“I finally got it stopped and he come in — I hate to tell you what he said to me, but he wasn’t very happy.”
Once he finished with training and shipped off to Europe, Shapiro’s unit was tasked with supporting the 3rd Army, moving with trucks filled with all manner of machinery. “We could make anything that we wanted, and it traveled with us and our company. Our company was on its own quite a bit, many miles at times from headquarters. And so we were able to do a lot of service for the different organizations.”
His unit did more than just maintenance. They performed other tasks such as re-tooling rotors for jeeps, and even made a new screw shaft for a large piece of artillery.
But Shapiro’s unit was also assigned to guard Fort Jean Darte, an underground fort left over from World War I, which the Germans had used to manufacture airplane parts. Twenty soldiers from his unit, Shapiro, a lieutenant, and soldiers from other units, went into the subterranean fort with eight foot thick cement walls to protect it from falling back into German hands.
He recalls that the fort was littered with the remains of cart horses which the former German inhabitants had eaten when they ran out of food. Sleeping on straw which was originally for the horses, the American soldiers had to contend with rats which “were bigger than cats,” according to Shapiro. His unit remained there until after the Battle of Bulge.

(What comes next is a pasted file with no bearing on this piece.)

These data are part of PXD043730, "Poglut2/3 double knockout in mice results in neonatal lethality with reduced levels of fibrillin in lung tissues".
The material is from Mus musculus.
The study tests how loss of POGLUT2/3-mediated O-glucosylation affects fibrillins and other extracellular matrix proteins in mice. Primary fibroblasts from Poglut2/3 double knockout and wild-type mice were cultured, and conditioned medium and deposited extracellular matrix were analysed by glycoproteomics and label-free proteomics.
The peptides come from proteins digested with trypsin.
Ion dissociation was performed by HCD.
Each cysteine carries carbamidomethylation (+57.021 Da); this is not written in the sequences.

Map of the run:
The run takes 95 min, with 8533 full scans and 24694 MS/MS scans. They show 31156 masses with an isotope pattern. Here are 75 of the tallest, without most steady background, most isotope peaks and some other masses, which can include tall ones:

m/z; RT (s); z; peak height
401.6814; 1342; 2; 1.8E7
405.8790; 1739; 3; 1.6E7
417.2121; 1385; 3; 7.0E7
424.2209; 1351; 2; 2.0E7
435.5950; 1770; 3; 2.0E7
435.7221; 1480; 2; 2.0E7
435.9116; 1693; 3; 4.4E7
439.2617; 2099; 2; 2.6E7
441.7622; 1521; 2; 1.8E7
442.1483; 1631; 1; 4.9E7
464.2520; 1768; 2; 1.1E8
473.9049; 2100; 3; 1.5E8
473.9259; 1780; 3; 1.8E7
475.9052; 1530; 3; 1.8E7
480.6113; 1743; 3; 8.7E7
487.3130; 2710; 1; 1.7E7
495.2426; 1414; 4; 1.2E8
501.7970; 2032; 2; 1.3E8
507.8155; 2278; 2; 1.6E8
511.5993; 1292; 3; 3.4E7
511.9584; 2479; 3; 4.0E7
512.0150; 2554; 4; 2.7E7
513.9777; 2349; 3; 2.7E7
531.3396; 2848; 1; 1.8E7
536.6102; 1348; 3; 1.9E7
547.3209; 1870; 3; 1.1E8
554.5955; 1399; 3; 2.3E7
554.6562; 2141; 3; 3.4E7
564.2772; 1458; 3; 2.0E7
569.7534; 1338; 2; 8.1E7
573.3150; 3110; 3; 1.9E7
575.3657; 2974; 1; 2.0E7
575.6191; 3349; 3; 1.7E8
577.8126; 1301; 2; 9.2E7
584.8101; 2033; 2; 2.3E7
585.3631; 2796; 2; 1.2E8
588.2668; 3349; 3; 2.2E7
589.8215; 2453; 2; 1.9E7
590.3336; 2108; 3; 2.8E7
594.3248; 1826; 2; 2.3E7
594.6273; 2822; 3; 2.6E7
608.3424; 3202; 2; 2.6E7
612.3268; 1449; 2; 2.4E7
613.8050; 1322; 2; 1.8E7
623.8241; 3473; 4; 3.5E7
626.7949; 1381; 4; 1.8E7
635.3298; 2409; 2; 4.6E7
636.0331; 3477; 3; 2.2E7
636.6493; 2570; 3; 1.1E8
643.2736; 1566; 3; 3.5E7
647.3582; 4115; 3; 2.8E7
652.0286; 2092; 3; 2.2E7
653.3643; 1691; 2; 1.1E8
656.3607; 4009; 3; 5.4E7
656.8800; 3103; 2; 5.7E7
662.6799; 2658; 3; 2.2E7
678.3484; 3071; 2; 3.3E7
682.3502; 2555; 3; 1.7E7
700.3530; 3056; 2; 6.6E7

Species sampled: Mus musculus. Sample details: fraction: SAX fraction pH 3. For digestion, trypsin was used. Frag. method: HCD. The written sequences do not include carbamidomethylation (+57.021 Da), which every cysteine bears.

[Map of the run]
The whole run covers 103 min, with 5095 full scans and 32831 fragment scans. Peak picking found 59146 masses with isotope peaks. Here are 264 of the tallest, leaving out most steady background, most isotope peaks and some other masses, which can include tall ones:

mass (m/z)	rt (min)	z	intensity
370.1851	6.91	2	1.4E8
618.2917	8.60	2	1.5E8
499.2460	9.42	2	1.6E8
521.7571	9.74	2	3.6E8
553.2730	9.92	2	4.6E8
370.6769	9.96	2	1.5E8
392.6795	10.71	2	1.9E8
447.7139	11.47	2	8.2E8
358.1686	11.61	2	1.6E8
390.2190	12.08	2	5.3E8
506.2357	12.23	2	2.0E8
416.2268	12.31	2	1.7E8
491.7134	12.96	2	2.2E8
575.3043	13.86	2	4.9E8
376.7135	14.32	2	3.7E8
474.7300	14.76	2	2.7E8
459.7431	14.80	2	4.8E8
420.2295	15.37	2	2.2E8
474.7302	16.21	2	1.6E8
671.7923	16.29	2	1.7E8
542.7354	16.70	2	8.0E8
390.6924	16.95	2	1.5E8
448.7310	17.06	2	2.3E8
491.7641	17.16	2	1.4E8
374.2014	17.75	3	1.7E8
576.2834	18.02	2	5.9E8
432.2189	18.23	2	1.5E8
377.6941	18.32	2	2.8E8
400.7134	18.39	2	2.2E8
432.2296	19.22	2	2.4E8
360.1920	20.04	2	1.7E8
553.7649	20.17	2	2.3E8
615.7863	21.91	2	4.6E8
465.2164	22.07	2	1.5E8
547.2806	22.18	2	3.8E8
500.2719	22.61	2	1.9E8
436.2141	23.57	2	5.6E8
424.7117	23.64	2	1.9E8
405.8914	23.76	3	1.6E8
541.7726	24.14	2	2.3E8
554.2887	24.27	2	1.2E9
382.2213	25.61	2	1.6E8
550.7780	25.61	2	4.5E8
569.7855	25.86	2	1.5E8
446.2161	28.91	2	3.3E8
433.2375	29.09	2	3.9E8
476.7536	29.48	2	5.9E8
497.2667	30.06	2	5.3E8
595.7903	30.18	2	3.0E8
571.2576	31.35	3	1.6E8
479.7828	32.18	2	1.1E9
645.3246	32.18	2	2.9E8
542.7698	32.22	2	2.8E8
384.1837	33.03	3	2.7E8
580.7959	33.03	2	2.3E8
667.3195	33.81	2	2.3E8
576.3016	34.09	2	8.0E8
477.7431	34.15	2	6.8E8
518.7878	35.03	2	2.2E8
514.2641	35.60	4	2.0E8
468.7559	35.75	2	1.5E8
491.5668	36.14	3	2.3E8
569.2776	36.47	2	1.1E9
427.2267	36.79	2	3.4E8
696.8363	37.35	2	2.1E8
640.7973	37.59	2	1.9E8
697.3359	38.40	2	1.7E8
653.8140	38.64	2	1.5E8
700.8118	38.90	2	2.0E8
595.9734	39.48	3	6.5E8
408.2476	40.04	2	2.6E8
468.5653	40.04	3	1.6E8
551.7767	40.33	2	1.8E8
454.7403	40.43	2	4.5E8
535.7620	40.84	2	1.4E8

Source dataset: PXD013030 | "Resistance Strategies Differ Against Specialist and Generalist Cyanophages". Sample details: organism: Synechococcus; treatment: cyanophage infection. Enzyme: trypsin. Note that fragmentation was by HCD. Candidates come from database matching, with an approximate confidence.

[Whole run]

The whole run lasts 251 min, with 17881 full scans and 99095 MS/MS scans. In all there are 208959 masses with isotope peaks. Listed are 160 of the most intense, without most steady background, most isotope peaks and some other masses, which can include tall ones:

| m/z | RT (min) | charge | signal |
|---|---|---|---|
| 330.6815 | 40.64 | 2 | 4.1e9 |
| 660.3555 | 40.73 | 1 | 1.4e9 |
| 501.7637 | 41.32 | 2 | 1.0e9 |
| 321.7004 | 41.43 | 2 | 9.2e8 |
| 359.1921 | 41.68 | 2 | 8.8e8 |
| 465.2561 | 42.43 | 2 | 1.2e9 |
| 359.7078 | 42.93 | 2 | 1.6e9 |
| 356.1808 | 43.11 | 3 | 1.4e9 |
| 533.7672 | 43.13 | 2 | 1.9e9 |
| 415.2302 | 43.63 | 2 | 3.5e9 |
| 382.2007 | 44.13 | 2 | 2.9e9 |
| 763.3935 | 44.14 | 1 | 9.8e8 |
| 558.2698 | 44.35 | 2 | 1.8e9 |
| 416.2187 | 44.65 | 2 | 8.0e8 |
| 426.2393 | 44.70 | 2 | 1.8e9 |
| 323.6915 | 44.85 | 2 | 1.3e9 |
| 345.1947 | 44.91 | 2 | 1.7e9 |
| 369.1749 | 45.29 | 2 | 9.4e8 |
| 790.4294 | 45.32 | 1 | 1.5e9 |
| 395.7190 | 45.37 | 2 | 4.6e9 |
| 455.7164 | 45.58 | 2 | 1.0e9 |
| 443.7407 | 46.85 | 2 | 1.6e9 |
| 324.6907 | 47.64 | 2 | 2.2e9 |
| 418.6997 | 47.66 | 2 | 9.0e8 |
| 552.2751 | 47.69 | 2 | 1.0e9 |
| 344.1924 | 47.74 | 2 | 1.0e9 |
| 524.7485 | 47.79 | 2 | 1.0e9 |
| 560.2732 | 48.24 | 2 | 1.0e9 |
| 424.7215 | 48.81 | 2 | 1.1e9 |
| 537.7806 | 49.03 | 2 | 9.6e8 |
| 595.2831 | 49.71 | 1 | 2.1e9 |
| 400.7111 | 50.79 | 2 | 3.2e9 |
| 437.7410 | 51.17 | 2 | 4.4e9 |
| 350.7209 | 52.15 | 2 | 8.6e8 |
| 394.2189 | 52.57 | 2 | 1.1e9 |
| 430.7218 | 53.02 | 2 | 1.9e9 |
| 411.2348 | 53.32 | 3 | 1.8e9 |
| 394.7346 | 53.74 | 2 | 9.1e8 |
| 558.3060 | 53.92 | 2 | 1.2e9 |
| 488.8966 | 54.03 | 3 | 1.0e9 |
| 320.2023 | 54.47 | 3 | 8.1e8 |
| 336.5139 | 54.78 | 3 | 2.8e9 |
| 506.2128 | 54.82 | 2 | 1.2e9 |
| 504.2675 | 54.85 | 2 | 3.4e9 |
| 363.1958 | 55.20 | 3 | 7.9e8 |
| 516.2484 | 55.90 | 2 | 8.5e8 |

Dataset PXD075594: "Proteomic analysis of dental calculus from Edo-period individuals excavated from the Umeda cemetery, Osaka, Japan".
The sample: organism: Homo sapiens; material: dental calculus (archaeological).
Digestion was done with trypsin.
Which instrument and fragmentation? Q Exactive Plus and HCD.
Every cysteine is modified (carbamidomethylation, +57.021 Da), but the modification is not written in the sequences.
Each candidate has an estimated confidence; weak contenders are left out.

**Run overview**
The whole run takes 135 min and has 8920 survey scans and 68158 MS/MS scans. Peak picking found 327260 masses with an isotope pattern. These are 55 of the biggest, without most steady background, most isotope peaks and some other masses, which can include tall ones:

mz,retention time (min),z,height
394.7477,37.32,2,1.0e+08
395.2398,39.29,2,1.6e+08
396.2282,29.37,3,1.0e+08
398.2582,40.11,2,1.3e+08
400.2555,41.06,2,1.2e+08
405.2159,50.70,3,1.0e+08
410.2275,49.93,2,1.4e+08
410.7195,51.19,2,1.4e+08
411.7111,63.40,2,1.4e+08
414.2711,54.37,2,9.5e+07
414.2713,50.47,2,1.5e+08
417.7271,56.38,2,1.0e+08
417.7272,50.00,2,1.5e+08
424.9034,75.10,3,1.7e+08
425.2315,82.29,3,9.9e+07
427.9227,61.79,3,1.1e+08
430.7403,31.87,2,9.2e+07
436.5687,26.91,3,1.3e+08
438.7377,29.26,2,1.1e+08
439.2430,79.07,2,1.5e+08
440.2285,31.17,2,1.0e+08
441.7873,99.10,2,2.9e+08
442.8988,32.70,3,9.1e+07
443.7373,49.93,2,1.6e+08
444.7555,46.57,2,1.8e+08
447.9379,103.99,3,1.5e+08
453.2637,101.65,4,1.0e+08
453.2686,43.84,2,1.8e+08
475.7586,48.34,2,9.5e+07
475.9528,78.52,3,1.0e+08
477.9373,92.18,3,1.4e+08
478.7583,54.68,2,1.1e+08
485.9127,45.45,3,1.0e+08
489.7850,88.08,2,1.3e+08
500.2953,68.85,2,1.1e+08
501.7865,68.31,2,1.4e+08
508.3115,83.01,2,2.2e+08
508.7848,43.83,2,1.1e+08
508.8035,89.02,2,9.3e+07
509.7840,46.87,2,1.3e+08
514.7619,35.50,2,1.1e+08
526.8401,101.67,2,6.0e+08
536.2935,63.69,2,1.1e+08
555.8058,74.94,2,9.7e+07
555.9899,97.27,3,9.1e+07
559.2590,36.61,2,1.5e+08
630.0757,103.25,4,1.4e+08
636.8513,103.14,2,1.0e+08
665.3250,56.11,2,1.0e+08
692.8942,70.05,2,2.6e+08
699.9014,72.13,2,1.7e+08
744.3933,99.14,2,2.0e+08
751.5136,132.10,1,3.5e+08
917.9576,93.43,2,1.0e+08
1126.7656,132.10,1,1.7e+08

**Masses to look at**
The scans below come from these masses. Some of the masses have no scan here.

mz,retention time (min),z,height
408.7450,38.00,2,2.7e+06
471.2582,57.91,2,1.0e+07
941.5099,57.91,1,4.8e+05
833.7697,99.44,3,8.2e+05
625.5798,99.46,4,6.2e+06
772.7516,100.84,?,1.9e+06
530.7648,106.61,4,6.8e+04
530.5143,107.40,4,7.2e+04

While at the fort, one of the soldiers picked up an anti-tank mine and tried to open it. It was a gruesome occurrence which Shapiro says “has never left my mind.”
Another memory burned into his mind was from Dachau, which his unit camped only four miles away from shortly after the war ended.
“There were a couple little girls that were in the prison camp that had come out and I had visited with them, and they’d speak a little bit of English, and they were so swelled up from malnutrition. I was fortunate enough once in a while to get (them) food from home or some rations that I didn’t eat.”